Press the button once to turn the system on, and again to engage it. Have to be in 3rd gear or higher and at any speed between 19-99 MPH to engage. To disengage, activate either brake, the clutch, or close the throttle a little farther. You can also cancel by opening the throttle to where it would be for your current speed.

You're right, there's no resume or incremental speed increase. The system is marvelously precise, however, and will maintain speed within one MPH, including going up and down hills.

I'm not even going into the bunch of hokum your dealer laid on you. Every US spec T120 ever sold is compatible with the current non-DRL, high-VIN CC kit, if you can find one. All that is required is installation and activation. Maybe you already have the latest tune, maybe you don't, but it's done at the same time.
 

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My dealer charged me 1 hr to install including the ECU program. If I were to do it over again, I would install it myself, since I found all the Triumph installation instructions on-line!

BTW, I agree 100% on your comment about the turn signal lever. In particular, I have a very difficult time cancelling the signal - it's very hard to push in the lever.
 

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My problem is that I need the DRL version even though I live in the USA. By some crazy stroke of luck or un-luck depending on how you look at it I have a DRL version sold in the US.........Lol
 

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The cruise control kit for my T120 arrived just today. It's pictured below.

The kit replaces the entire left switch housing, including the clutch lever. Installation should be straight forward since there are just three plugs and a few bolts. No instructions are included but are available on line. I'll install it this week and then take the bike to the dealer for a re-flash next Saturday.
Are there only two plugs on the non-cruise-control switchgear, and the third plug just on the cruise control switchgear?
 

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Discussion Starter · #17 ·
Are there only two plugs on the non-cruise-control switchgear, and the third plug just on the cruise control switchgear?
I don't remember. Here's the Triumph accessory fitting instructions, though. Just type in the part number of your kit and choose your language:

 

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I don't remember. Here's the Triumph accessory fitting instructions, though. Just type in the part number of your kit and choose your language:

Thanks, I wanted to find out about connectors so I can save £300 by wiring in a momentary action pushbutton rather than buying a new switch cluster. Time to open up the headlight...
 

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Discussion Starter · #20 · (Edited)
Thanks, I wanted to find out about connectors so I can save £300 by wiring in a momentary action pushbutton rather than buying a new switch cluster. Time to open up the headlight...
There's a wiring bundle that runs from the left switch plate to the headlight housing. I noticed while installing my cruise control kit that the connector within the headlight shell had just one new wire and pin, undoubtedly for the added cruise switch. There's more to it than that, evidenced by the included entire new clutch housing and lever assembly that is part of the kit.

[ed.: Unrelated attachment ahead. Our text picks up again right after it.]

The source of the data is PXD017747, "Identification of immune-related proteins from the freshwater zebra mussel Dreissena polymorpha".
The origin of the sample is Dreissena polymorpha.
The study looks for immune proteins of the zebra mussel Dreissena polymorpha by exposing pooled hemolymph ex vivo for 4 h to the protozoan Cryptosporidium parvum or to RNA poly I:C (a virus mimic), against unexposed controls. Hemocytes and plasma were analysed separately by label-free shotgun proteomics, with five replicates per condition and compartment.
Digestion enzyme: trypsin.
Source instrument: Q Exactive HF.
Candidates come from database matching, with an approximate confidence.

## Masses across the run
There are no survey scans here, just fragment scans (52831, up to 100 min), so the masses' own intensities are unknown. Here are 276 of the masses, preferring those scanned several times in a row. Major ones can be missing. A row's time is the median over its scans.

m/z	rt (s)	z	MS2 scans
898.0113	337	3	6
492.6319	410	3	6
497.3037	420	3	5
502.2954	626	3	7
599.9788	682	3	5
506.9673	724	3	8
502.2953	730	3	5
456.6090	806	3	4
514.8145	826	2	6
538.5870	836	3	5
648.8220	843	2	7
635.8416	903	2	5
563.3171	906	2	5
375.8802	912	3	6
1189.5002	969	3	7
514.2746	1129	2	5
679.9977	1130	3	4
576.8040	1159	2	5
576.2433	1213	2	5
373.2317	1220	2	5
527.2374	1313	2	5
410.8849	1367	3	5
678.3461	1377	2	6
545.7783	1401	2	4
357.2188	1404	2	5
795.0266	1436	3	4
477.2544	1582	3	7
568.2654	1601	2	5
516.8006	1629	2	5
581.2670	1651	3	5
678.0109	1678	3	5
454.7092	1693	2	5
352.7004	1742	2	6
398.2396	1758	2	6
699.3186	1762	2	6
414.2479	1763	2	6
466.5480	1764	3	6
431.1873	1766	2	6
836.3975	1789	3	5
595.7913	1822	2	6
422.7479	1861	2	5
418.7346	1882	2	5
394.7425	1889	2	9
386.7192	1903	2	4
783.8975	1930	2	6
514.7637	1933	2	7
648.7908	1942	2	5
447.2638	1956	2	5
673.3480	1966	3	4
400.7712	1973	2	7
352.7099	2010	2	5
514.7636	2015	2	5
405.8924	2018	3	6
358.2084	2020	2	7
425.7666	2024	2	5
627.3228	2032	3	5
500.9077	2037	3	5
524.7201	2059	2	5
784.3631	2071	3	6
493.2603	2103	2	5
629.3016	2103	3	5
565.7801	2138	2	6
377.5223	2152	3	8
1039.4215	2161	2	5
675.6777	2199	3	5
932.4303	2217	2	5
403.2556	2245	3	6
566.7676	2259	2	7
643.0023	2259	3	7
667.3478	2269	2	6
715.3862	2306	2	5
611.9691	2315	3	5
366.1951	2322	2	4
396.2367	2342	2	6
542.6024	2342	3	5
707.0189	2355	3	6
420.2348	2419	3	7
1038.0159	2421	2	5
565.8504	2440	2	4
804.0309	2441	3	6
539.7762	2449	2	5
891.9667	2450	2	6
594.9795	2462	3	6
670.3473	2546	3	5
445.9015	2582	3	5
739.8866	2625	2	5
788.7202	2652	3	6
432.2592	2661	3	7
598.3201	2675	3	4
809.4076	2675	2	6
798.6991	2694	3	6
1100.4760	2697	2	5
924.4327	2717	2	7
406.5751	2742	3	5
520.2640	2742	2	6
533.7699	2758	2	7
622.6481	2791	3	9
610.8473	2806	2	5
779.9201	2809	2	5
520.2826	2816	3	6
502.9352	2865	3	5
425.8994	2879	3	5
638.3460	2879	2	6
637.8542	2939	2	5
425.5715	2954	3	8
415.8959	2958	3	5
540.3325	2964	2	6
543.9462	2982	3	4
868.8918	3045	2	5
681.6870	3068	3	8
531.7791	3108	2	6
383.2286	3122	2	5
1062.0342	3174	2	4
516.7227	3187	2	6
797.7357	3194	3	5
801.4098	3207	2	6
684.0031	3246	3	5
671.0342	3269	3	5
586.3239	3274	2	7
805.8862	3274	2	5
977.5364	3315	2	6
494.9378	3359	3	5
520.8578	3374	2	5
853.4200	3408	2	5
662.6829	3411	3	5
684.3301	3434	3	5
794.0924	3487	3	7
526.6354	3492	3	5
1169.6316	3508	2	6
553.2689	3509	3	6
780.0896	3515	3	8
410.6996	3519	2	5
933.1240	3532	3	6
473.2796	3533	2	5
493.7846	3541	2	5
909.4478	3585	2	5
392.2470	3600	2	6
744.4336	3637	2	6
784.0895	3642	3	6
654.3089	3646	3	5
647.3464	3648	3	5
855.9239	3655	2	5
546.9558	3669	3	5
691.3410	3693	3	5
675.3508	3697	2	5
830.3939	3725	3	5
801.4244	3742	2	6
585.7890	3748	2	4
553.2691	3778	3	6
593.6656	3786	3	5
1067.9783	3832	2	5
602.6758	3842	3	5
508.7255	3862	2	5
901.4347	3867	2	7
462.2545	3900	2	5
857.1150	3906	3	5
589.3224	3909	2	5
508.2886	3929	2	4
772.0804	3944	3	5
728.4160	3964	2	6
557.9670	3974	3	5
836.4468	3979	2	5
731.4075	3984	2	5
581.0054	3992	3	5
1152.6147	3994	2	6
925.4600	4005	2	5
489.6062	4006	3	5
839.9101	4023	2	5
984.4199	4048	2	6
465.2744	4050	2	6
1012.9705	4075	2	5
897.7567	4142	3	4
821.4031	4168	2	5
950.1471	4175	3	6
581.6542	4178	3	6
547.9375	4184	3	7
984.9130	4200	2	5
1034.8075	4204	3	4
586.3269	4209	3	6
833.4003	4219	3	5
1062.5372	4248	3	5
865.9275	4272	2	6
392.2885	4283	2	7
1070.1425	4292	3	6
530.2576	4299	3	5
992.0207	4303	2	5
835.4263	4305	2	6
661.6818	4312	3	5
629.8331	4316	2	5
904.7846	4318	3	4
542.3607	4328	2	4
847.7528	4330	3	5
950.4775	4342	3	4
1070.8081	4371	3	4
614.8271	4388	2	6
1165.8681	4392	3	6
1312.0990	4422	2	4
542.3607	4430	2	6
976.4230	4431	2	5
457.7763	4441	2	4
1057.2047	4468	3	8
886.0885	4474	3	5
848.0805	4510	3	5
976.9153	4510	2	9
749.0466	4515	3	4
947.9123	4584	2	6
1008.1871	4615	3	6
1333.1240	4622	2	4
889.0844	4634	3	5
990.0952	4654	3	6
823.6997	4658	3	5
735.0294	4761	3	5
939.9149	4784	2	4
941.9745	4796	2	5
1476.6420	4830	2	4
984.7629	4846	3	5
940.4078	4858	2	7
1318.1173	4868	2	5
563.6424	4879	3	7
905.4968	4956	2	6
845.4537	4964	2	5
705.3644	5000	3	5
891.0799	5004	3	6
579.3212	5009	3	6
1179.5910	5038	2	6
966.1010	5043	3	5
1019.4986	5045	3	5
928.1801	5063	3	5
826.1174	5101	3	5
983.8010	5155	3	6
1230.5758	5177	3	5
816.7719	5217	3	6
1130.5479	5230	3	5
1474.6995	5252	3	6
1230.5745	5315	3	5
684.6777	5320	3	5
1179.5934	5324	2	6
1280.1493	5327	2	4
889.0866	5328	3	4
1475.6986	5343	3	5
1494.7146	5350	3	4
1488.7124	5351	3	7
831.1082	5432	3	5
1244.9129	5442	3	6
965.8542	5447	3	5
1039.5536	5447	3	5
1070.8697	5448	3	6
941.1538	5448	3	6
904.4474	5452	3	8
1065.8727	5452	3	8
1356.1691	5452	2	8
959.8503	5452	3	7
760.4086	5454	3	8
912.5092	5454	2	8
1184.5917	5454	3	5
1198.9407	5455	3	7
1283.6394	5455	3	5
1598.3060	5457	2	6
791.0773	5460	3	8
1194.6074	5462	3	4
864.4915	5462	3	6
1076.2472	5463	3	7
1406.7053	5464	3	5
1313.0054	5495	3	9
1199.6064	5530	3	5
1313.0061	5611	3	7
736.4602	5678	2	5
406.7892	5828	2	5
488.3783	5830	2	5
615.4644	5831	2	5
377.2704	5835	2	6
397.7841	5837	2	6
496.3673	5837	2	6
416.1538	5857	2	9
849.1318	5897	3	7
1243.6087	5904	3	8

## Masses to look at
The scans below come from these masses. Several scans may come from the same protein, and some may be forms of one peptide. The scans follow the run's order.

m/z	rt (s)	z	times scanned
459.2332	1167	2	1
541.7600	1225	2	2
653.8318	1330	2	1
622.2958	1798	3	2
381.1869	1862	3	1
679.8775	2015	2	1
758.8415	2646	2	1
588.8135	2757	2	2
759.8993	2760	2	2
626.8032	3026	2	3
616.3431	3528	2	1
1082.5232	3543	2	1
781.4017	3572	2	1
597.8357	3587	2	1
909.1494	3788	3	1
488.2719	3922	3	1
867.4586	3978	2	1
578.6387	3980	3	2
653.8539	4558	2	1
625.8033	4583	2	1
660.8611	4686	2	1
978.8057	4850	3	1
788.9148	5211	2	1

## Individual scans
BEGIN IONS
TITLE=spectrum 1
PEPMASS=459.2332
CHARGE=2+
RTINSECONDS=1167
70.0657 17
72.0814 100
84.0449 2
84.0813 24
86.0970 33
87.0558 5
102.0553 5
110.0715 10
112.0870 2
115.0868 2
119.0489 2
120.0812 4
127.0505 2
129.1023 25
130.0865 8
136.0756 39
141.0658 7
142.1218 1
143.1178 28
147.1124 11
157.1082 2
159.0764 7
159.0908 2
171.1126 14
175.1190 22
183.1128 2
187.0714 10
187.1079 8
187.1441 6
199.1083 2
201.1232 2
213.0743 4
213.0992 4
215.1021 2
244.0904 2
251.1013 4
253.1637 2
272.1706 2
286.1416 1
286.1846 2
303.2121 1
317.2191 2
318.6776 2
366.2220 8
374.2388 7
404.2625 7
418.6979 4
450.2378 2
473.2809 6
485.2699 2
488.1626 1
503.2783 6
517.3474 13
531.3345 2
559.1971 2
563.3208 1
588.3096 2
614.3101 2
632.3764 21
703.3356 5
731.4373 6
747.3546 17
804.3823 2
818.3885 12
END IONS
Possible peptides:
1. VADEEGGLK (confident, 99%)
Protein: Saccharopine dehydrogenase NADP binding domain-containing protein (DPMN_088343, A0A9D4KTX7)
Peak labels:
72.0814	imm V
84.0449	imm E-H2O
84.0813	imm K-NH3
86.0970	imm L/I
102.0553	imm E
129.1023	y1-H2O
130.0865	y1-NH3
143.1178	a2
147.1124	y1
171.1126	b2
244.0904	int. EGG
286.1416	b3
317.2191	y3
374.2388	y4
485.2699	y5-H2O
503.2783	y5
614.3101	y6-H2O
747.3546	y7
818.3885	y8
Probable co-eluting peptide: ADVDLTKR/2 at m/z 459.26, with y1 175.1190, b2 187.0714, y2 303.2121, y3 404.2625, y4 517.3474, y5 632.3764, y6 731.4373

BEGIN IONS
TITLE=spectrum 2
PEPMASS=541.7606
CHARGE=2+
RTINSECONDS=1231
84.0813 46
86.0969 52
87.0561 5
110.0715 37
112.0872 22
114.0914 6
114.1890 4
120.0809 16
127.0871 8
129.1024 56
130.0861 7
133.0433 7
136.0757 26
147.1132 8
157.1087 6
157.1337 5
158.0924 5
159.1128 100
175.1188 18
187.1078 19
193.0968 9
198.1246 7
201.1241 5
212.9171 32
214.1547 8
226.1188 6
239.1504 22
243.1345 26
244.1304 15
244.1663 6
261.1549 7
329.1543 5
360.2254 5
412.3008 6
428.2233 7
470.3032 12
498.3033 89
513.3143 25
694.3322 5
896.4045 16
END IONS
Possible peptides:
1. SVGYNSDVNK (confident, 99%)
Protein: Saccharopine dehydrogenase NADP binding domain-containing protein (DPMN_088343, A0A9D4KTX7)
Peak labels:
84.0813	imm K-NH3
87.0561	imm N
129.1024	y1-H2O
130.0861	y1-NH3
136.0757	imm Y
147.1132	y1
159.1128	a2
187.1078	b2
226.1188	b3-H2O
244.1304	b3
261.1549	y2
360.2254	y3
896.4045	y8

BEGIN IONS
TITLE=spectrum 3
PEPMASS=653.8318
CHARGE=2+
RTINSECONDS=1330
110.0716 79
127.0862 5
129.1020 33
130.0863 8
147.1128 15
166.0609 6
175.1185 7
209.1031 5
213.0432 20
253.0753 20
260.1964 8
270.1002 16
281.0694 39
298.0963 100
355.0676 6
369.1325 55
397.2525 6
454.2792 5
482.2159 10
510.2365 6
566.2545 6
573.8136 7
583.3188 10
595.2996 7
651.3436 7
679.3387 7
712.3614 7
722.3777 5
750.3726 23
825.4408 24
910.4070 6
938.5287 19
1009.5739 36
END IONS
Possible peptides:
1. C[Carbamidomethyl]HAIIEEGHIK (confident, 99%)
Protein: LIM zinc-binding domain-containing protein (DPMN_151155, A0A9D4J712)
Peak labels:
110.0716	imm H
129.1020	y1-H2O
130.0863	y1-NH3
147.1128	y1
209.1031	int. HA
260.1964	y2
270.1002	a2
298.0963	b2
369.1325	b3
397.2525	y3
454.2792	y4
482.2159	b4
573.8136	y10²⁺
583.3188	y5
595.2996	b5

You are not the first to ask. Hope that works. No one here has reported being able to install a simple switch and then activate the cruise system.

It's been reported that Tune ECU will allow access to the cruise function menu, but no one's reported success so far.

Most of the cruise control is built into your bike by the factory, and the whole bike is built around the ECU, which controls all cruise functions. One thing almost impossible for an individual to do is to activate the system. During activation, Triumph's maintenance computer asks for the bikes VIN to be entered, and then runs a series of checks of all cruise functions, including each of the five actions that disconnect cruise. It also checks for the presence of all system components, including those in the kit.

Triumph's kits replace the brake lever housing, and some kits replace only the left switch housing and switch plate, depending on model and VIN. There are parts within those components that your bike does not presently have, beyond just the on/activate switch.

There's an aftermarket cruise control made, but it does not use Triumph's embedded circuitry or the ECU. Its switch plate is butt ugly, and the system costs just as much or more than Triumph's. For a Thrux, say, it is probably the only option for cruise control.

For me the best option was to buy Triumph's cruise control kit, request that activation be included at no additional charge, and install the kit myself. It was easy to do, and was two hours enjoyably spent.

Edit: I found out the hard way that Triumph's "long" clutch and brake lever replacement kit is not compatible with installed and activated cruise control. I had to reinstall the original levers, and then my dealer and Triumph would not allow the return of the $200 lever kit. I'm stuck with it.